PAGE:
Colonists likely brought their recipes (and some ingredients) for apple custard pudding with them to New England, where apple trees prospered.
In Apple Pie, John T. Edge interviewed Deb Friedman of Old Sturbridge Village (an 1830s Living New England Living History Museum in Sturbridge, Mass.) who explains: “Eating seasonally [during colonial times] was not always about eating foods at the peak of their freshness. To eat seasonally at Thanksgiving was, in part, to eat foods that were on the verge of spoiling…. apples [didn’t keep long]…”
It is unclear why the pie came to be called Marlborough, though it’s likely named after the city in England or the city in Massachusetts.
The first documented recipe for “Marlborough Pie” in the United States is found in American Cookery, written by Amelia Simmons in 1776.
After further intense research, I came across this important set of apple choice details on kcrw.com:
For (Marlborough) apple pie, I like a mix of firm-tart and firm-sweet apples. So for firm-tart apples, I’d recommend Northern Spy, Newtown Pippin, Arkansas Black, Calville Blanc, Rhode Island Greening, Roxbury Russet, Sierra Beauty (a wonderful California apple), and Stayman Winesap. If you can’t find any of those, you can always stick with a Granny Smith. For firm-sweet apples, Gravenstein, Jonagold, Golden Delicious, and Ginger Gold will all work well. Using firm apples will give you a beautiful pie with defined chunks of apple.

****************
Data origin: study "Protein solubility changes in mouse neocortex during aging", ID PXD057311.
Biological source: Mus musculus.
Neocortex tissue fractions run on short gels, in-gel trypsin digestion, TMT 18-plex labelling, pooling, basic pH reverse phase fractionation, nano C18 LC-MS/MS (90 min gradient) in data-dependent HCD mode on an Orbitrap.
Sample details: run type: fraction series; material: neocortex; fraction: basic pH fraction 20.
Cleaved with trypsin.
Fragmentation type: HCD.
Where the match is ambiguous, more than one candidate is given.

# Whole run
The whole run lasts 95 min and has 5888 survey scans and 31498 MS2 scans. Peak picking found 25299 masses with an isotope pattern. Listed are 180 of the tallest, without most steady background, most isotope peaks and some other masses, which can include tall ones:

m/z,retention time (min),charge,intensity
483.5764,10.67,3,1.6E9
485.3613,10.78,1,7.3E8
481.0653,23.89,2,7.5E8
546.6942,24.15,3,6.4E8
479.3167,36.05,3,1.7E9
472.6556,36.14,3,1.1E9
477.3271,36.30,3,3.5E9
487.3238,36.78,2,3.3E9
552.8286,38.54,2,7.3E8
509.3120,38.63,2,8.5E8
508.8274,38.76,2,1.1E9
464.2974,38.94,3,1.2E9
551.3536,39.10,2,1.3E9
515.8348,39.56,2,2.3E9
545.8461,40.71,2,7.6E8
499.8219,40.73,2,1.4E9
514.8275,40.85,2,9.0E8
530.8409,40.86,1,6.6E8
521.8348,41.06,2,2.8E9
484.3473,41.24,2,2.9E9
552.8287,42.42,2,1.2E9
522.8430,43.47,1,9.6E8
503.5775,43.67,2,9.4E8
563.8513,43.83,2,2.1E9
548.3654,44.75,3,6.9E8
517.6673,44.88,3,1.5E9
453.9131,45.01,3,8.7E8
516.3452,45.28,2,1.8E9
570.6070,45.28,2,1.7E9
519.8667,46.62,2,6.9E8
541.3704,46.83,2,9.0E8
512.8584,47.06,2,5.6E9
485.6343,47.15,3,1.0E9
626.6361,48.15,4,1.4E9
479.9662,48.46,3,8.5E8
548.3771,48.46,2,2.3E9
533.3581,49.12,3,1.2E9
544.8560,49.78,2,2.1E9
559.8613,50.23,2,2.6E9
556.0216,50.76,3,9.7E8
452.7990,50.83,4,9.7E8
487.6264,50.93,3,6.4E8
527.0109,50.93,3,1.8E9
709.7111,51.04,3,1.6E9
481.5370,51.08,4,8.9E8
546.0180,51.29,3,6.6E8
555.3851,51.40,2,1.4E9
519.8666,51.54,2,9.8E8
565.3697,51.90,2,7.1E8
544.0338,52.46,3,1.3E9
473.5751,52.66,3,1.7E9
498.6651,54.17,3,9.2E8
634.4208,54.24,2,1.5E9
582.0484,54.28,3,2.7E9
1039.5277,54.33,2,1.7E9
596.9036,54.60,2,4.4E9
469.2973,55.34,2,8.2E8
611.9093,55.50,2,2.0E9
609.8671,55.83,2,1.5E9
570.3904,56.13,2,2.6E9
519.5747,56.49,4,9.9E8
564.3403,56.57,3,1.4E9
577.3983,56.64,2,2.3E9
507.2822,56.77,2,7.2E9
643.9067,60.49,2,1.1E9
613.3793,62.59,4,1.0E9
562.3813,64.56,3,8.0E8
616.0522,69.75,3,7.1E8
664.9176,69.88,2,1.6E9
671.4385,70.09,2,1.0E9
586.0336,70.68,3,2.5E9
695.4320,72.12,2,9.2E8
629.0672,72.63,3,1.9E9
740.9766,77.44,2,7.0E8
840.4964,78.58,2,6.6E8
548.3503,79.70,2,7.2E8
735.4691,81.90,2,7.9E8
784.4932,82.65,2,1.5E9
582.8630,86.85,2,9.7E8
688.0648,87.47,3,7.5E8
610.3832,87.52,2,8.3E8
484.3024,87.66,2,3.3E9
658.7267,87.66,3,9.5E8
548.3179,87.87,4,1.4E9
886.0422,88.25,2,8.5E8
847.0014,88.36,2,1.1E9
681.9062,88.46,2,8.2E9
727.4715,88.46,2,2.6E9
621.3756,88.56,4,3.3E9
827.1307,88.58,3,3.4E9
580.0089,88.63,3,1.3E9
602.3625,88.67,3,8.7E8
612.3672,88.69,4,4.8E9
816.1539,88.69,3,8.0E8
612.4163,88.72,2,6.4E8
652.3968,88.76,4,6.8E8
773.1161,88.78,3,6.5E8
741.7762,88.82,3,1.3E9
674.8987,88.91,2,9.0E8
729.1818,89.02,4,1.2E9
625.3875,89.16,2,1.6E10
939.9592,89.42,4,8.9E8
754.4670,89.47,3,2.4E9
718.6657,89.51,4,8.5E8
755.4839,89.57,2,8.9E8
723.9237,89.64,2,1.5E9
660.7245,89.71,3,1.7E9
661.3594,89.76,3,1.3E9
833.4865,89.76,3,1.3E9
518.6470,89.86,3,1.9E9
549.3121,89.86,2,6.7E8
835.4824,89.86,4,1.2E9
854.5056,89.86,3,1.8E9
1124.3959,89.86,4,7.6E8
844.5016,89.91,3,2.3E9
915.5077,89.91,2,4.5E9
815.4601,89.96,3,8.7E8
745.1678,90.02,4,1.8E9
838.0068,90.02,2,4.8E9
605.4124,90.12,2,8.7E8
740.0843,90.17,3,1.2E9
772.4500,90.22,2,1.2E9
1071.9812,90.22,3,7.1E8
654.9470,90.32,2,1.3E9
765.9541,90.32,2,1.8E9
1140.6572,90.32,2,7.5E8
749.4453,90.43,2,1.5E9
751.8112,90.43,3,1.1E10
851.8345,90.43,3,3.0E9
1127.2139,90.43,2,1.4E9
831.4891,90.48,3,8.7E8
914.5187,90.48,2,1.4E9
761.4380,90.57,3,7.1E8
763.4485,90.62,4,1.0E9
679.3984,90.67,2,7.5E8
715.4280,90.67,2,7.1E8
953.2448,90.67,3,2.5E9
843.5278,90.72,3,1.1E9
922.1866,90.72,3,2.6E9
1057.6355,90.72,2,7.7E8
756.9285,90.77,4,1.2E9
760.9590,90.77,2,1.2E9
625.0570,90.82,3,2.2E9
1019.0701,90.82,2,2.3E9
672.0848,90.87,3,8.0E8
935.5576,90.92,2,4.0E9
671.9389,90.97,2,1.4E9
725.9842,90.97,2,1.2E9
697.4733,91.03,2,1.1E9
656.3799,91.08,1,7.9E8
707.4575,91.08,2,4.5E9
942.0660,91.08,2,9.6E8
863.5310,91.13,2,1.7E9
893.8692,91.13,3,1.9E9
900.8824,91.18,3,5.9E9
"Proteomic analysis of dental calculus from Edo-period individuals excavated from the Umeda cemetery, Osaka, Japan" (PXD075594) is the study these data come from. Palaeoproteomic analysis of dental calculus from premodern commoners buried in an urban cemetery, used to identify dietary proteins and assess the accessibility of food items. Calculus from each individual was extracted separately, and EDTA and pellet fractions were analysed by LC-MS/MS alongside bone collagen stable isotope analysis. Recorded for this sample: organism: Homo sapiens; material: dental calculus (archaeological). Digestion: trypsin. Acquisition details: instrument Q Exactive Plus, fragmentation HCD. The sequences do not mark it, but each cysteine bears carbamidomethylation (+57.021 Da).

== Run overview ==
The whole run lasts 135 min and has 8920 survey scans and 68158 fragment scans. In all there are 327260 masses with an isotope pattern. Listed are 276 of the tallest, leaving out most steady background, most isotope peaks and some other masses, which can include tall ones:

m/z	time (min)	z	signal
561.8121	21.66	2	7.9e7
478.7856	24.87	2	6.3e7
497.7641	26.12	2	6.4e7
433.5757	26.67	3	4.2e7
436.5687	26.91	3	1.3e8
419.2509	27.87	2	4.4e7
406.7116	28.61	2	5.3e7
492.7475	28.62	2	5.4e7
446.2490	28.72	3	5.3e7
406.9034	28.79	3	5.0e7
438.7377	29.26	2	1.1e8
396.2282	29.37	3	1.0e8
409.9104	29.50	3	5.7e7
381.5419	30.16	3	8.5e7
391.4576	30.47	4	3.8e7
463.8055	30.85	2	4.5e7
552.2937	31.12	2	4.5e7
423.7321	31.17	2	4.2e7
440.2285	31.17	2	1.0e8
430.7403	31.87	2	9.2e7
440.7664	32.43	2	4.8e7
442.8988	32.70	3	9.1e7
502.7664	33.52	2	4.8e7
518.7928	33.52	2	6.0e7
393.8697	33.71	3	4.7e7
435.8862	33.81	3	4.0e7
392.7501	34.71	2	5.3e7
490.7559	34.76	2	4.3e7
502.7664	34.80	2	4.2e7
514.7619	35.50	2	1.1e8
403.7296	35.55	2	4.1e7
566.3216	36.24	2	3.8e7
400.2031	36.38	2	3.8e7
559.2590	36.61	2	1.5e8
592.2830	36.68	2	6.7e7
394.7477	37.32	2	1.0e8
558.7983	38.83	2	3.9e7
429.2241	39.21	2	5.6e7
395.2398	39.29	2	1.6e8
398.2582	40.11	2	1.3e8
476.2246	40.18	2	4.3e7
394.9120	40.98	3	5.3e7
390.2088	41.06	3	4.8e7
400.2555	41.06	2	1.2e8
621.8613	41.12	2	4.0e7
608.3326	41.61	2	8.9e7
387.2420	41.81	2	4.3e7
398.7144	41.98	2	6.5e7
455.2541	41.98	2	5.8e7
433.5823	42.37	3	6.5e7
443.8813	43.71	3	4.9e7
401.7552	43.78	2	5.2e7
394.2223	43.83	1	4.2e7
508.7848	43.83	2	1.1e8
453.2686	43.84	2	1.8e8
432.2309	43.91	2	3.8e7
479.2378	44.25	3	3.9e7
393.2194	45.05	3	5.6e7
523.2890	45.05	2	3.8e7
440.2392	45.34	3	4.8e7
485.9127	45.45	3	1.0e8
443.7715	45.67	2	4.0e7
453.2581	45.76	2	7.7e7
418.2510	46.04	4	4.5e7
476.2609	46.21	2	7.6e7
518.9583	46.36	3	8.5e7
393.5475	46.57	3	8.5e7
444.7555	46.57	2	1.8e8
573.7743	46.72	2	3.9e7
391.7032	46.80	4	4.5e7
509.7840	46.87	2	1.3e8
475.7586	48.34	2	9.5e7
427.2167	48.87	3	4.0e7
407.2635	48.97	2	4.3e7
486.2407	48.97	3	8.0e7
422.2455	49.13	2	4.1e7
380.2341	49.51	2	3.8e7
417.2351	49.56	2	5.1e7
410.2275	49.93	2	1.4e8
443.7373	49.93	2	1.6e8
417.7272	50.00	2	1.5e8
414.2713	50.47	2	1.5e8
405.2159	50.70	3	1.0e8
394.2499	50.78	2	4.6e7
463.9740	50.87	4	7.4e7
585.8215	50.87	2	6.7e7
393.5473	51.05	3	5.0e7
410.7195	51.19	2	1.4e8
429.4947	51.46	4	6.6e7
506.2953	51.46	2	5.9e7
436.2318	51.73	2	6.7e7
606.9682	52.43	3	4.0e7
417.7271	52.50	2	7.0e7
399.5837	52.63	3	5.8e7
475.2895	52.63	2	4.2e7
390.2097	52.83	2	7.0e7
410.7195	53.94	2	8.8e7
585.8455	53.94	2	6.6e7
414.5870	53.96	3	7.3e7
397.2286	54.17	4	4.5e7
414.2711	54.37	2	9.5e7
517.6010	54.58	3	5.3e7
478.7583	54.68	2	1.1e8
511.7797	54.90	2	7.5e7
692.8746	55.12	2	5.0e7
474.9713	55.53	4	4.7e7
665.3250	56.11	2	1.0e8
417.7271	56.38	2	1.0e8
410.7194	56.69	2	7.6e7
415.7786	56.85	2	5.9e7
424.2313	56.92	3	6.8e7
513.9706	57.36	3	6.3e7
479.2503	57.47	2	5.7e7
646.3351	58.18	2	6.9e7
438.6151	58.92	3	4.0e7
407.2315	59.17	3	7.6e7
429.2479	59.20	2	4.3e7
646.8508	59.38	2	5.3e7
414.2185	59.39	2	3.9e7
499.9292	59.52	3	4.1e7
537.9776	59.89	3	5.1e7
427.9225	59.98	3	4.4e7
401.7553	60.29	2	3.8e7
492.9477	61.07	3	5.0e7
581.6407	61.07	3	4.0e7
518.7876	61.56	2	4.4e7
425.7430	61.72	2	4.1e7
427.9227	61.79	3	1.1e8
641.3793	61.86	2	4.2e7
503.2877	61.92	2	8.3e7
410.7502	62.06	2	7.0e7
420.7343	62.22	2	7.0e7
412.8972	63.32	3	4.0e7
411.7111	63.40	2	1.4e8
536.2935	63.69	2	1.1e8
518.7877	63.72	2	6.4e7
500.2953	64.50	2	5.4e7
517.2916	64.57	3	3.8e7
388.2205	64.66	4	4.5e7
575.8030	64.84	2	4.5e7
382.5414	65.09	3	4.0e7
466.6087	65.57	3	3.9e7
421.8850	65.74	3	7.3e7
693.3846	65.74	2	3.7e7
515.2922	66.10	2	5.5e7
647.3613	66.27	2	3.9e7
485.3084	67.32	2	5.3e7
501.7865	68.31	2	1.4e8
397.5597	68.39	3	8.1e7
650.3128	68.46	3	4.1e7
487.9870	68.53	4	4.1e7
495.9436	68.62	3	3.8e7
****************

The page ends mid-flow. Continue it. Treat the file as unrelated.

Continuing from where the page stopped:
Apple Notes: The most important thing for this pie is that the apples be firm enough not to completely melt away in the cooking. You do want a little bit of texture. If you can get your hands on some Golden Russets, you’ll find that their lemony flavor works beautifully here. But really, any firm-tart and firm-sweet apples will do. The more varieties, the merrier in this tipsy pie!
Most of the recipes on the Web for this treat seem to be carbon copy clones of each other, calling for the same crust, the same ingredients and the same proportions. Thankfully, your Generalissimo marches to his own drummer and I have adapted the recipe to include my own pie crust, my own seasoning proportions and a tweak on the alcohol.
Instead of just sherry, I like a small hint of Apple whiskey or young Calvados, the French Apple brandy – you can find my personal choices at the links. You want a young Calvados so it still tastes of the fruit – older, aged Calvados doesn’t taste much of Apples anymore. I find it adds a depth of flavor (along with the light brown sugar) missing in the original that I find most pleasant indeed.
Given that this recipe was originally created as a way to use up fruit that was slightly (or more than slightly) past its prime – it seems an excellent choice for quarantine cooking when your fruits aren’t getting replenished very often and it’s easy to let them ripen past ideal snacking fodder. That said, you can easily and deliciously use Apples at their peak, if you’re lucky enough to have a surfeit of them at your disposal! This recipe is guaranteed to appeal equally to children and adults alike – I hope you see fit to visit the past and try it forthwith!
Battle on – the Generalissimo